The awkward thing about living on the edge as such, is first of all, the ungodly stress factor. I have a hard time relating to friends who seem able to talk about victories as foregone conclusions, and about distant championships months in advance.  Our horizon, out of necessity, always seems to be one tournament — or one game — away.  It’s unthinkable to focus on game plans for championships when regionals are themselves do-or-die crucibles, and you spend your waking hours visualizing just those precious games. And then, the next Monday morning, you wake up, wash off leftover self-satisfaction, and  try to reapply another sober new layer of work ethic.  We have survived the latest chapter, but the last installment — the one that people truly care about — remains to be written, and we still have to recompose ourselves once again.

Then there’s also the bittersweet rush. It is that rush that makes sport worthwhile. It comes with the athlete’s gamble — the genuinely unknown question of whether you’ll make it or fall short in any given contest. It manifests only in the presence of genuine risk, and always in direct proportion.  And on occasions such as these, when the whole season, your standings for the next season, all your work and all the self-worth invested in that, are thrown into the wager, the payoff is grand. And on Furious, we cut ourselves such narrow margins, where we’ve marched the dirt road so many times, the rollercoasters have been both fantastic and unforgiving. But there’s the price: someone has to lose.

Furious celebrates a victory over Rhino that sends them to the Club Championships. (Photo by Jeff Bell -

We know this is true, yet we sometimes speak as if it is not. In a field of competition as small as ours, we share a sense of community as friends and peers.  We fancy ourselves gentleman rivals, and we often talk about who deserves the finals as if vouching for their credentials and their entitlement.  We all put in our work and pay our dues, and we want to be counted among the like-minded elite.  But competition necessarily draws divisions, and those lines are cruel and the outcomes capricious — we can’t all go to the championships, or make quarters, or make semis, and the unexpected has a knack for happening.   In the Northwest, we have a particularly cruel tradition of ending the seasons of serious contenders.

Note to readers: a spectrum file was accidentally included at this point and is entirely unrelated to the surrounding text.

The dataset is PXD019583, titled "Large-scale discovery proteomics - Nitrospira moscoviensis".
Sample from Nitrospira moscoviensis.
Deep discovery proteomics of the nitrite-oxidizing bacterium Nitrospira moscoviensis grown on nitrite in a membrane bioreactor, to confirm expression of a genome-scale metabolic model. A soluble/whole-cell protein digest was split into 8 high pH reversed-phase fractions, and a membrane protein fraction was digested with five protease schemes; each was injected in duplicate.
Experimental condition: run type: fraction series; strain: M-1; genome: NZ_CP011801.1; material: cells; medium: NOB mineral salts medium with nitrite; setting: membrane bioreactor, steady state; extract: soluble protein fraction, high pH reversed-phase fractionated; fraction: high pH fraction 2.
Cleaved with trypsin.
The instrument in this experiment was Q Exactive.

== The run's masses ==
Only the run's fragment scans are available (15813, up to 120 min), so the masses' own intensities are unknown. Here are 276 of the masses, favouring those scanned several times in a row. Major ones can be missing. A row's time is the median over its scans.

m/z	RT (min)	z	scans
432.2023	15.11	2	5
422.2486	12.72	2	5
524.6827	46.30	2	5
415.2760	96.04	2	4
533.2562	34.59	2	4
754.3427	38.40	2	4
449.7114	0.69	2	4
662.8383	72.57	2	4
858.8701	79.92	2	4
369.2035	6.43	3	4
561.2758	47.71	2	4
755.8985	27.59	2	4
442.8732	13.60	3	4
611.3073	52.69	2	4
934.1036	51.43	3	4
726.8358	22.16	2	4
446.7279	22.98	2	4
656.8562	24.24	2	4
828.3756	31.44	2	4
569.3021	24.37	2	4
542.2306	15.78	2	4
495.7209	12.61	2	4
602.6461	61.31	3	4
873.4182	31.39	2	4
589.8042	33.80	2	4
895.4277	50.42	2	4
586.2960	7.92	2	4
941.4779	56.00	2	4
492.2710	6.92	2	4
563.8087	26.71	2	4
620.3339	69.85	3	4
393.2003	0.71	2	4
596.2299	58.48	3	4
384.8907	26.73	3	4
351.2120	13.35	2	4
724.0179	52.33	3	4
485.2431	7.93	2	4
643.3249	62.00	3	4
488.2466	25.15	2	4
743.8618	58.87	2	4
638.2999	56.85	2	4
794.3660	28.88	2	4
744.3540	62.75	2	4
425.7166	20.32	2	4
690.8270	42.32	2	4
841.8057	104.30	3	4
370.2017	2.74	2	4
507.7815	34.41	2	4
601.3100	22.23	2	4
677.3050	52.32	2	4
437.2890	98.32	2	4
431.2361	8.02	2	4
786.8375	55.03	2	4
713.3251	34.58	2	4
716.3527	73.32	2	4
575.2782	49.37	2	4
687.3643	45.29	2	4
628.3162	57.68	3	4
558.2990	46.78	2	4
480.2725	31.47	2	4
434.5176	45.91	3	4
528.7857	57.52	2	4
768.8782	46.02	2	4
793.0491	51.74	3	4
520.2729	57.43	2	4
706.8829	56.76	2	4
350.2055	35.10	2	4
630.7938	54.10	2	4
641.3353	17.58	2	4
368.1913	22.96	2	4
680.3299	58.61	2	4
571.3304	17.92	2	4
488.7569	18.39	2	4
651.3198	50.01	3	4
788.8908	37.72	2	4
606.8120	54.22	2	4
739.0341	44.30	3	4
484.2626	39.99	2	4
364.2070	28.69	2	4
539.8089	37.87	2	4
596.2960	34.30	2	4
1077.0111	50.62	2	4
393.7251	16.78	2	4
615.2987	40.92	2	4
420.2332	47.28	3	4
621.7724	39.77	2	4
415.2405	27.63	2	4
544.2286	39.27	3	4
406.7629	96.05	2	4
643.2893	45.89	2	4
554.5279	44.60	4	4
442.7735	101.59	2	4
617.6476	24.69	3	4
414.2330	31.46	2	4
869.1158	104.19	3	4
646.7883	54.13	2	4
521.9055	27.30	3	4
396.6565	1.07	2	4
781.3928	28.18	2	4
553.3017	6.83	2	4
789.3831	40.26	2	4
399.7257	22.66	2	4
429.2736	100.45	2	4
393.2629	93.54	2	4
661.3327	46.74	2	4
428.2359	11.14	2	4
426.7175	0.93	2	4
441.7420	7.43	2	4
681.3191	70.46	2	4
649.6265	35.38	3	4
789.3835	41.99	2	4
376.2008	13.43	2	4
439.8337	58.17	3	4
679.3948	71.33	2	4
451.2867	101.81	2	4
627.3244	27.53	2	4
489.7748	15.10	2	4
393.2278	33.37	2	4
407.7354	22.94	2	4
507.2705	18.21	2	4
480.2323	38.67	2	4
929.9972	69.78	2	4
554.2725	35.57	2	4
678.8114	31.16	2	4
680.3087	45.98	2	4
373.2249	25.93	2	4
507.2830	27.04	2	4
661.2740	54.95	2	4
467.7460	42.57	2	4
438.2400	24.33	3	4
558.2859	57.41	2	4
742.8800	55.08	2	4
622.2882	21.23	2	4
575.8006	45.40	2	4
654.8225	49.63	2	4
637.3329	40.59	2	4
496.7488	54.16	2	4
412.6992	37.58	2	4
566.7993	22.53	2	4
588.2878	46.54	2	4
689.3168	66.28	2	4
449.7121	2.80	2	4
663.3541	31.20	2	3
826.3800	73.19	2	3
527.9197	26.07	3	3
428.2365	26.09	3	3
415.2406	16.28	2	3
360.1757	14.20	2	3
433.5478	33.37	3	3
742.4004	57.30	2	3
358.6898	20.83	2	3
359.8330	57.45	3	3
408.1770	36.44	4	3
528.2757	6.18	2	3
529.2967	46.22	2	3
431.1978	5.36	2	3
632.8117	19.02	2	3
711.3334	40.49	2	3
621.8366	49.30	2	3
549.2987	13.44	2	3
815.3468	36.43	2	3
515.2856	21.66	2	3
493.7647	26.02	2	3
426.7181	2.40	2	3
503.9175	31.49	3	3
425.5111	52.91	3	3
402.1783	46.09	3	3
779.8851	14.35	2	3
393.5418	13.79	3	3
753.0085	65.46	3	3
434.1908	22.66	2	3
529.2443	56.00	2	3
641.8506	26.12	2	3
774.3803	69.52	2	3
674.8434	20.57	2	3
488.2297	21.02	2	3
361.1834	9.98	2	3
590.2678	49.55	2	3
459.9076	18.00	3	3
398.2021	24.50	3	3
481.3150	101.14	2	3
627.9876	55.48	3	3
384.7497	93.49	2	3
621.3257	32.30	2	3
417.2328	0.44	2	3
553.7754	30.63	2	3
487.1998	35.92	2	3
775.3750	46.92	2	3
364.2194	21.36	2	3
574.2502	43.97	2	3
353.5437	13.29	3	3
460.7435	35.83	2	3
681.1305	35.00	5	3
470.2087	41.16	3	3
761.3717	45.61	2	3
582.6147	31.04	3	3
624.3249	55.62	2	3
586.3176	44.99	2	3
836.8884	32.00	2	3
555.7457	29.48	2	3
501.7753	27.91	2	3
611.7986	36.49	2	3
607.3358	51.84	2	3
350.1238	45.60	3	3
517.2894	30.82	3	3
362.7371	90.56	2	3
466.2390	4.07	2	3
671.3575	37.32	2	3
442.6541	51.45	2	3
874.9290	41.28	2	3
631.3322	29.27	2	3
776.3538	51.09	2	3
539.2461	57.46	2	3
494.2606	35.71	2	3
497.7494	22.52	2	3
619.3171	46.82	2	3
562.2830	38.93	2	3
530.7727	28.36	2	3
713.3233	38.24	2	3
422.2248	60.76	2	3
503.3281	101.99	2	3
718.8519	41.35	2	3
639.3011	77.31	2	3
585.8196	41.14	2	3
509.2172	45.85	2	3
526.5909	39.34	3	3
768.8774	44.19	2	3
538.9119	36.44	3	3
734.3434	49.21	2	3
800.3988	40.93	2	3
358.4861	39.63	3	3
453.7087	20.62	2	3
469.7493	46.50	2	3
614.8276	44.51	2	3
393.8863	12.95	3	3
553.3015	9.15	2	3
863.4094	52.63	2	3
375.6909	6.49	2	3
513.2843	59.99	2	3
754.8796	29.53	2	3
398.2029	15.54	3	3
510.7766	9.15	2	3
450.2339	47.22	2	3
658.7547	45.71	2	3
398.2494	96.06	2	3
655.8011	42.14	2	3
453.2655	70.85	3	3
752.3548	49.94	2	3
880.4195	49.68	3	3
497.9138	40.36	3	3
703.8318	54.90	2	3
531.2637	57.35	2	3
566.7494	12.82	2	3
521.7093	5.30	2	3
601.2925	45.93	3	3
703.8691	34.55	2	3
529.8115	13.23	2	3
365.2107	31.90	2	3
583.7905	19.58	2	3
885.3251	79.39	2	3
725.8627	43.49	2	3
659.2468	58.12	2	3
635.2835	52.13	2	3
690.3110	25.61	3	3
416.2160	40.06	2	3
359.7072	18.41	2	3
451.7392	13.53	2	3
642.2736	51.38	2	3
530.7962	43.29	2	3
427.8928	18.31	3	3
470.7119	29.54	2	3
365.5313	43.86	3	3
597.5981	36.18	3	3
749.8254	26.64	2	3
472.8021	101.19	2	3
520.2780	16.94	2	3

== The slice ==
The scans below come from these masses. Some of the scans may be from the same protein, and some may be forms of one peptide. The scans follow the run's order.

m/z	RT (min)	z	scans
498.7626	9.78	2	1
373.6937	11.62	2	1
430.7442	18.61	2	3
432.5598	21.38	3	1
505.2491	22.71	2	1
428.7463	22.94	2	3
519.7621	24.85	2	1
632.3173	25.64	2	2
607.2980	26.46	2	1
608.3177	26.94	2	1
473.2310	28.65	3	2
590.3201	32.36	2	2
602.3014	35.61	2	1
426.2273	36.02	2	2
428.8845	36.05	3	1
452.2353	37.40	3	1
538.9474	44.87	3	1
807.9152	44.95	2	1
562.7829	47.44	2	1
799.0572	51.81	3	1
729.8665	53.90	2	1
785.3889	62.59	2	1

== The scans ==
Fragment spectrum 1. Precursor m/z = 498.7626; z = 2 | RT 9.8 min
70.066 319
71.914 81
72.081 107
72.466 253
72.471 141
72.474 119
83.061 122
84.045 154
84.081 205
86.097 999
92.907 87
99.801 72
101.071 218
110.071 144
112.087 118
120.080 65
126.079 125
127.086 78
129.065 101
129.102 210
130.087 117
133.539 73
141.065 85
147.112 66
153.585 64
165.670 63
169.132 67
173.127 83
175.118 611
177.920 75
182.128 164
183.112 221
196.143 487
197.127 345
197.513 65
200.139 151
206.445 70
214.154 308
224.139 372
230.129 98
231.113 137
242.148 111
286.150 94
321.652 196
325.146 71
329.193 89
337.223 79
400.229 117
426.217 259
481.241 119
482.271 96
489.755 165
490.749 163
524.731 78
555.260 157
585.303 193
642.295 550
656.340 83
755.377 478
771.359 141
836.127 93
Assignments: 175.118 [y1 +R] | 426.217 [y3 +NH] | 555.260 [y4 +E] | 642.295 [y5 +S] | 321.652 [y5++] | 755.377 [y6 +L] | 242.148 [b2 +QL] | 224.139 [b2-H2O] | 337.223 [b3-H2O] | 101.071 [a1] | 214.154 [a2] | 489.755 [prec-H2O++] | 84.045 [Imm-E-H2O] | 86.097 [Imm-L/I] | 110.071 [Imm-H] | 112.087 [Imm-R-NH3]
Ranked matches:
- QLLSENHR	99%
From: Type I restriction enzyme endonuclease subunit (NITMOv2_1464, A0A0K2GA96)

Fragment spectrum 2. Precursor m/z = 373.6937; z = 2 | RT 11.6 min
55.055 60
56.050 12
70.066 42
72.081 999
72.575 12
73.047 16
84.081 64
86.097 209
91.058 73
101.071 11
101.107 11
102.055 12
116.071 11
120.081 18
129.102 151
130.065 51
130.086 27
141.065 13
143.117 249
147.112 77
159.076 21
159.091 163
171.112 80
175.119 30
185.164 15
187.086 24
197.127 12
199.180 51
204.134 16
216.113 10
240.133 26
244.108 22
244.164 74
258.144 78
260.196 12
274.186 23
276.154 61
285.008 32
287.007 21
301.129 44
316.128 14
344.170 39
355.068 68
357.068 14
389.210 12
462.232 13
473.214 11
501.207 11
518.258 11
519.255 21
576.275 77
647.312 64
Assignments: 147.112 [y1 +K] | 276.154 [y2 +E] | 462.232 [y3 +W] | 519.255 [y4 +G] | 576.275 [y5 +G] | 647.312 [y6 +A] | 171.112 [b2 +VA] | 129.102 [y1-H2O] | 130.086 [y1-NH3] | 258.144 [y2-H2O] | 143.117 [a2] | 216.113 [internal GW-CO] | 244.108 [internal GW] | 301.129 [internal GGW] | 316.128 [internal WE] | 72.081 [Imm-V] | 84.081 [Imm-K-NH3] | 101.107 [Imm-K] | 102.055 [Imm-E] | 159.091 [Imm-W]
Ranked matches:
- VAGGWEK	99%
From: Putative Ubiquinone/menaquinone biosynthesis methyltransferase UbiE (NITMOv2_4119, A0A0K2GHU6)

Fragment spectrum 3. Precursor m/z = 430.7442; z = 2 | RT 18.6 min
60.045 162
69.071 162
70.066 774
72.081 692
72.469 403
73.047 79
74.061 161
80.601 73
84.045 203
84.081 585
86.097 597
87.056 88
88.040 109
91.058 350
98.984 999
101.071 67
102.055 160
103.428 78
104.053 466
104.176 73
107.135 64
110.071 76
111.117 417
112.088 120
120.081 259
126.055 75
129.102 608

I think, though, we enjoy a certain stoic acceptance in this corner of the continent, that we all must bow out from a turn now and then.  All of us having marched the gauntlet so many times, and each of us having faced bitter defeat, we know what comes with the territory.  In a sense, the unexpected is why we play.  And after all, if  sport is a pursuit of character-building, then it is best accomplished on the dirt road.  Though we will fight to the death on the field, we value the fight.  And though the risks are great, the very gamble is the essence of a game worth playing.  Sockeye, Voodoo, and Rhino proved that by all helping us get this far in their own ways, and for that, we are thankful.

But now we have to do them proud.  Next lesson: The USA Ultimate Club Championships.

*For those not in the loop: a last-minute correction to the scores (13-6 to 13-7) in the ranking algorithm edged Portland’s Rhino ahead of San Diego’s Streetgang, earning the Northwest a second strength bid.

**Some people have said they need a thesaurus to navigate these write-ups. Look, if the worst thing that happens to you today is that you learn a new word while reading a frisbee blog, then you really have no business complaining about anything.

Feature photo by Jeff Bell –

Comments Policy: At Skyd, we value all legitimate contributions to the discussion of ultimate. However, please ensure your input is respectful. Hateful, slanderous, or disrespectful comments will be deleted. For grammatical, factual, and typographic errors, instead of leaving a comment, please e-mail our editors directly at editors [at]